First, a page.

“I’ve been at Cisco for quite a bit of time now, 29 years almost,” said Yoo. “One of the things that I am always cognizant of is that Cisco, and the internet and so many companies around the world, and so many companies that are yet to be born, are here because the Department of Defense and DARPA actually invested and catalyzed the development of the internet. What we are able to do with technology is so important to why we are here, and the veterans are an important part of the story.”

Cisco works with veterans to teach tech skills and help them transition to civilian jobs.
More than 73,000 veterans have used the Cisco Networking Academy to develop their skills. Photo – Cisco

Cisco has partnered with other companies and states to offer tech training to vets. “For instance, in the Virginia veterans cyber training pilot, we’re offering our cyber courses like CCNA Security, and Cyber Ops from Networking Academy.” After training, Cisco uses its WebEx technology to help the veterans get hired. “Through our talent bridge, we work on recruitment and help them look at opportunities not just only within Cisco, but also opportunities with our partners who also need resources. One of those days about 50 percent of them had actually gotten job offers.”

Cisco is committed to serving populations that might not have easy access to current tech skills training. The company provides free equipment to programs operating inside prisons and homeless shelters.

“It’s in some prisons to help inmates as they transition out of prison to be able to have skills that actually are relevant into a world they’ll be stepping into that may have changed dramatically when they went in,” explained Yoo. “It is in a few homeless shelters as well because people who are homeless are not necessarily unskilled. They’re just going through a transition. That’s new skills they’ll have.”

“What we have seen, being in a fast-moving dynamic technology company, is that technology moves, and we have to move with it,” according to Yoo. “Over the next ten years, it’s forecasted about 4.3 million U.S. workers are going to be at risk of job displacement. Then another 2.2 million will have job replacement — the kind of work you do would be shifted. Automation and digitization will also create new jobs as well.”

“With all the energy around digitization and the impact it would have, I really wanted to focus on the upside of this,” said Yoo. “The upside is this that anyone can be a global problem solver. People locally probably have the best background and knowledge to address the problems that they have in their communities, then internationally. We want everyone to participate. So, we made a commitment that by 2025, we would positively impact a billion people with digital solutions.”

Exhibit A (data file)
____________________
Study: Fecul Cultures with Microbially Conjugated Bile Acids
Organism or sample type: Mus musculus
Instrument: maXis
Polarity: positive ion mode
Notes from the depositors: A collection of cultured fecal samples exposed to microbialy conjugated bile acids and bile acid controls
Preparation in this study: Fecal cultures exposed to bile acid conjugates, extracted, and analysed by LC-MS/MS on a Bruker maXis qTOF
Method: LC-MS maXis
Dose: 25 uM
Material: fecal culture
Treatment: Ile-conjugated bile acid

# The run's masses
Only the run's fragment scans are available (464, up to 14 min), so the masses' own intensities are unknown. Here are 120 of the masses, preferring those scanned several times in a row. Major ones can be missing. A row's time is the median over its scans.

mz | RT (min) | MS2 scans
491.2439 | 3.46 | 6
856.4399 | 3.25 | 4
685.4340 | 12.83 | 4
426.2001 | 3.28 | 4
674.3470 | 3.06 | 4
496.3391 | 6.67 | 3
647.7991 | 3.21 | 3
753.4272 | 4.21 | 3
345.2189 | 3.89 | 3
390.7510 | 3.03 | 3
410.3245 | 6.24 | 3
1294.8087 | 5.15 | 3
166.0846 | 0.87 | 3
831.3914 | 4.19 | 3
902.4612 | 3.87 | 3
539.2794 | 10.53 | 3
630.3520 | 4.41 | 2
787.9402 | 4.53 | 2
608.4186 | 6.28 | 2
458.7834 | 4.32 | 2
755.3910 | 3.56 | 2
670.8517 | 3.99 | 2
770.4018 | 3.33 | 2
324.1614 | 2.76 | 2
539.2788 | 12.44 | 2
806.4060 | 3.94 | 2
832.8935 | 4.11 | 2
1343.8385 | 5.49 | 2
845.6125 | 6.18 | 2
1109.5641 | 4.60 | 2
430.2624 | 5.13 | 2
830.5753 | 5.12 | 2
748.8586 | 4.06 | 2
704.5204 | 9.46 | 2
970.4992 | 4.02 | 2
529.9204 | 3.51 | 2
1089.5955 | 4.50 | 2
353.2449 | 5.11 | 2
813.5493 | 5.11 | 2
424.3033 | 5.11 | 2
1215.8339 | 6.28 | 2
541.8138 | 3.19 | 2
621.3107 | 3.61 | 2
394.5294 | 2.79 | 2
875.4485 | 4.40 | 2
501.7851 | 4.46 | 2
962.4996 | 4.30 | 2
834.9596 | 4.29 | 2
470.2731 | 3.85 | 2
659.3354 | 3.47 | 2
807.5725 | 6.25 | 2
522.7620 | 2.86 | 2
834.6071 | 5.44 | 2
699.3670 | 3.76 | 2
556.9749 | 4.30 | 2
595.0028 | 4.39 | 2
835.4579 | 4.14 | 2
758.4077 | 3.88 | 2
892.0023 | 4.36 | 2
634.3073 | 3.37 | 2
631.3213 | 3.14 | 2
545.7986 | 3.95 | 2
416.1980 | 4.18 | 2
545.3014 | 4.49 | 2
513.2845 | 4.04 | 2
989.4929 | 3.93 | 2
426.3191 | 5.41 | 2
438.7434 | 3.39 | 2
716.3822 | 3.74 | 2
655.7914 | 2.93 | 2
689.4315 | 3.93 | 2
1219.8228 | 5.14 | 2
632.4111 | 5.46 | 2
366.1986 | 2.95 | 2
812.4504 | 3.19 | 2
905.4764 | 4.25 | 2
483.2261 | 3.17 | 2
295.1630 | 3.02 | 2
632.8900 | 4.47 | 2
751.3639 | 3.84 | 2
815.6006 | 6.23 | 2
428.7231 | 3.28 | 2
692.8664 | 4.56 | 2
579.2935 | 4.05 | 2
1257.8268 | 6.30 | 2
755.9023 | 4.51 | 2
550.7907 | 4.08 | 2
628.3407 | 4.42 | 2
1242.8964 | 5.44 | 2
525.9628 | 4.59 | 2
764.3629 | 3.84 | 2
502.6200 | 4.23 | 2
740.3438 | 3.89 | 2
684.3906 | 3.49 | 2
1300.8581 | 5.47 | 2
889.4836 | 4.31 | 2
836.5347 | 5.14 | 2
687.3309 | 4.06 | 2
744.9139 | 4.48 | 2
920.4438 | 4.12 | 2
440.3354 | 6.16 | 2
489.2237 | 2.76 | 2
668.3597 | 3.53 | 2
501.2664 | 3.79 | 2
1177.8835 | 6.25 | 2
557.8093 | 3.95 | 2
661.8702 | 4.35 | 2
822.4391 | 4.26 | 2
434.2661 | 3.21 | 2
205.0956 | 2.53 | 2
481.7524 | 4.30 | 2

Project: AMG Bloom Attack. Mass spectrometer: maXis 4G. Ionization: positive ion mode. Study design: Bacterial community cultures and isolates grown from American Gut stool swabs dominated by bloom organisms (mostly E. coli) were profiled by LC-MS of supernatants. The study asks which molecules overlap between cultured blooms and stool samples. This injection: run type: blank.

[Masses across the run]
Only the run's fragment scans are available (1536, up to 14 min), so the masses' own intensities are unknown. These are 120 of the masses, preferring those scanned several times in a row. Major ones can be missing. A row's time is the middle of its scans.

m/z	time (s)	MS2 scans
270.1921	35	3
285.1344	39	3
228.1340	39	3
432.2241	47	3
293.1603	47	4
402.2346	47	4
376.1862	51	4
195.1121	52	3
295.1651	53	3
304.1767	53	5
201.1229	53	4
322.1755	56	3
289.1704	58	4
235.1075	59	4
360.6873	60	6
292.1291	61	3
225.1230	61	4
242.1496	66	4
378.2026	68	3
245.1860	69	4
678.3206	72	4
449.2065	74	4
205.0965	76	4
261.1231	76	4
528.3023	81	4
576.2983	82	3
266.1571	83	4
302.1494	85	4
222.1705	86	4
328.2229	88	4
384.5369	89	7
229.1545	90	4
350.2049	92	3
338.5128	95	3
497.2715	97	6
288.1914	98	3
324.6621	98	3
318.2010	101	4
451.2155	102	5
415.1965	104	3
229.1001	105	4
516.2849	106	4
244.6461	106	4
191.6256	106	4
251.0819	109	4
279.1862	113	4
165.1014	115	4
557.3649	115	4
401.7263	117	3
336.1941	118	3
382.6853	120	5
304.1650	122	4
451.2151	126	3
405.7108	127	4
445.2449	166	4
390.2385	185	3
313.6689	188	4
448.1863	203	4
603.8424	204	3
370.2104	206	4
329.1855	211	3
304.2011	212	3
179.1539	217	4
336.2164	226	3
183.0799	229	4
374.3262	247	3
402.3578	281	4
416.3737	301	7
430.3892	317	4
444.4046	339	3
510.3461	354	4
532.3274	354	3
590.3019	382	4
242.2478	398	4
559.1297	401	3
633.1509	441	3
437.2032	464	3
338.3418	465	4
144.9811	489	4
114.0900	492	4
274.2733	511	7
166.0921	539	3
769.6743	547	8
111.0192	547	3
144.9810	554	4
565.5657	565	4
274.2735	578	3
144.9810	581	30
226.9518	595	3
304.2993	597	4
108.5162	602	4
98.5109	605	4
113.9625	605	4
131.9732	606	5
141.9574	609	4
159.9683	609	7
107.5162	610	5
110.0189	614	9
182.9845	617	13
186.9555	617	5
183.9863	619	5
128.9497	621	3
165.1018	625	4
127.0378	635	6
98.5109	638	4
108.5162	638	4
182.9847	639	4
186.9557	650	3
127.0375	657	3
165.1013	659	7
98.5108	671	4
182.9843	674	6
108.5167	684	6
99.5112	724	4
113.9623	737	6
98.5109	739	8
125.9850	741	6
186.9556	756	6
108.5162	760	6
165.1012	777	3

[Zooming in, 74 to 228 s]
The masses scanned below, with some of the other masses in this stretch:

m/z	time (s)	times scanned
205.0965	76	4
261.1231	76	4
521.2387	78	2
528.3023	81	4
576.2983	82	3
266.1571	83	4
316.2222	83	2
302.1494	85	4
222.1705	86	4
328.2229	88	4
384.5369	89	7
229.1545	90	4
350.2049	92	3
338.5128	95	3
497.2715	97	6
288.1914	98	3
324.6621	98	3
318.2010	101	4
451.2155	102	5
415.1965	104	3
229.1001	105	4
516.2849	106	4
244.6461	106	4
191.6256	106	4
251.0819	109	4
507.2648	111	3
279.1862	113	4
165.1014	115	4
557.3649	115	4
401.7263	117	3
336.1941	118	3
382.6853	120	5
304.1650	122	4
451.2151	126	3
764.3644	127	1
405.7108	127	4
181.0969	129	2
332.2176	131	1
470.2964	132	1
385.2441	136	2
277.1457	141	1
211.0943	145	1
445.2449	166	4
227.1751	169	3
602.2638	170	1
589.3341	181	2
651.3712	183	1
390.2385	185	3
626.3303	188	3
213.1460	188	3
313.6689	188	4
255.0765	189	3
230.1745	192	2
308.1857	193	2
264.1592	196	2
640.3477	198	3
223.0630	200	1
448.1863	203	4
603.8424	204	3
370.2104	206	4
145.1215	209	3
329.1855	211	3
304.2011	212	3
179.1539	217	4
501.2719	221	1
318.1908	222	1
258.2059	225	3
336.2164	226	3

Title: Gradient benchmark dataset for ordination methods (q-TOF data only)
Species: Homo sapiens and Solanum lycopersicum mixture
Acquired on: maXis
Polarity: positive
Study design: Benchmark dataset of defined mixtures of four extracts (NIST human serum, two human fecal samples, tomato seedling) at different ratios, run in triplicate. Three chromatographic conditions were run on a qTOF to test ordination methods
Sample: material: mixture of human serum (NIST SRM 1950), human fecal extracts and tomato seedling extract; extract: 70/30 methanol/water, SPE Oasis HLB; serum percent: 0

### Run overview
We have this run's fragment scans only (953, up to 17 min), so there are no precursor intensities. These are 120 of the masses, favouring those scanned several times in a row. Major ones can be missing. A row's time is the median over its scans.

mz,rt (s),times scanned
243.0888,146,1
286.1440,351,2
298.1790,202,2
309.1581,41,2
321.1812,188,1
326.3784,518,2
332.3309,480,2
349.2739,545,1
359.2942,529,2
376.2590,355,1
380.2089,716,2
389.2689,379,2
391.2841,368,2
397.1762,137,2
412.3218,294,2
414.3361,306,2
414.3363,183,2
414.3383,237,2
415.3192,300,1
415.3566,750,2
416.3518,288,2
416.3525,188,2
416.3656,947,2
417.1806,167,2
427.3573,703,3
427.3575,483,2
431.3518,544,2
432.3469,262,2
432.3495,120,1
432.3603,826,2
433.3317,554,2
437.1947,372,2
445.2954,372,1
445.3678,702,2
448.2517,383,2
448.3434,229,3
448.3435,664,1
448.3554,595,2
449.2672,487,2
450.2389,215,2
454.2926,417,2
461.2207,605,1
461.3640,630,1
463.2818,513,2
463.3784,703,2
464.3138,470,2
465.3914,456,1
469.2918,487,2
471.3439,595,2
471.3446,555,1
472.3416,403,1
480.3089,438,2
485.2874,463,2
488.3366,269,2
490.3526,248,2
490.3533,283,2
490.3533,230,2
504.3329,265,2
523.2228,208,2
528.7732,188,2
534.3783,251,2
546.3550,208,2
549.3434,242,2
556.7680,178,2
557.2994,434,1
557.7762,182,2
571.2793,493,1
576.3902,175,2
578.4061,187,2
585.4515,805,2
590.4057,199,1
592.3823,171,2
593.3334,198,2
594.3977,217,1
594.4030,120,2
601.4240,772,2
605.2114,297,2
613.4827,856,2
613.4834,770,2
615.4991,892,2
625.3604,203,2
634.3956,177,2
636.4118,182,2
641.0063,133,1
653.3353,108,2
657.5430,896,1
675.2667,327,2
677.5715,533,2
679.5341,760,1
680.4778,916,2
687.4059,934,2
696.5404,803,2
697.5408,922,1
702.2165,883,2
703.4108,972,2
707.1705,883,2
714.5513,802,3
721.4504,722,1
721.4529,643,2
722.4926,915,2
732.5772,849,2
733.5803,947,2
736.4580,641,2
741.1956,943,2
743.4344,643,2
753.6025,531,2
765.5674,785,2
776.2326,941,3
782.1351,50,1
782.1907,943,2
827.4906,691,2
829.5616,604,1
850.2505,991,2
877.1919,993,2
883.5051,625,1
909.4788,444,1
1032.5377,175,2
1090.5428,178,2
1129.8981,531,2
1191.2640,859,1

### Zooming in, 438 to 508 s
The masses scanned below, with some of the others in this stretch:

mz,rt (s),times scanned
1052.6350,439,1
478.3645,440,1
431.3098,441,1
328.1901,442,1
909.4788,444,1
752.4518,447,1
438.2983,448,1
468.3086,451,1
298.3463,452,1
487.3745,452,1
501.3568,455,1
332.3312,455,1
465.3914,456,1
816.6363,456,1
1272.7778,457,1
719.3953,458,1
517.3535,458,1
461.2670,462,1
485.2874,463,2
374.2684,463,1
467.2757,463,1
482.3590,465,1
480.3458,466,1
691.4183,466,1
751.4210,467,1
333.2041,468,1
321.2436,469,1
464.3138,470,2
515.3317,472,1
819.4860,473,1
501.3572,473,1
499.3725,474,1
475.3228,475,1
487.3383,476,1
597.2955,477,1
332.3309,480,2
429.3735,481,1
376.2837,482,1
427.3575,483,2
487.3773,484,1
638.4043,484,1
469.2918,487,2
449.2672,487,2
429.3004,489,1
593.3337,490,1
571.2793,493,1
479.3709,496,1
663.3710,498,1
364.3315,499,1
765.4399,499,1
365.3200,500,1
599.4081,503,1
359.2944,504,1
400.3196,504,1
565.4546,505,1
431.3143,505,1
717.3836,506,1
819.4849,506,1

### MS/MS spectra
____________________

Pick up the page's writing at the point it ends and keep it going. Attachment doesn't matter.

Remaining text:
Cisco Networking Academy has a goal of making an impact on more than a billion people through 2025.
Cisco’s ambitions to train a high-tech workforce are matched by its global outreach. Image – Cisco Networking Academy

Cisco has a multi-pronged approach to its commitment. It is investing in local entrepreneurs with innovative digital ideas. Education remains key. Lifelong learning is built into the Cisco Network Academy philosophy. “The skills that we need today were not the ones you trained for necessarily, but you also learned how to do research, and how to continue to learn. Knowledge keeps evolving,” Yoo said.

“We know that the jobs of the future are yet to be created and so those of us who continue to learn and get new skills are going to be the job creators of the future,” said Yoo. “We know that if you’re a job creator of the future, you’re probably an innovator and maybe have an entrepreneurial bent. If you don’t have one, we want to teach you to have that muscle, that you can innovate. That’s the beauty of the digital economy. If you have access, you can actually participate.”

Cisco SVP Tae Yoo interviewed on camera at Cisco Live.
Tae Yoo (left) interviewed at Cisco Live with Sue-Lynn Hinson, Cisco Tactical Operations Manager and NetHope CEO Lauren Woodman. Photo – Cisco

Successful businesses are continually evaluating whether an initiative is still relevant, or still the best solution to the problem, in this case closing a skills gap. “There’s a lot of things we could do, we just want to ensure that we have a strategic investment in things that are having an impact,” Yoo said.

“The Learning Academy was originally designed so that we could teach individuals to design, install and maintain networks which were the backbone of the internet, but now it is critical and fundamental in the digital economy as well,” said Yoo. “That’s why it’s been around for 20 years.”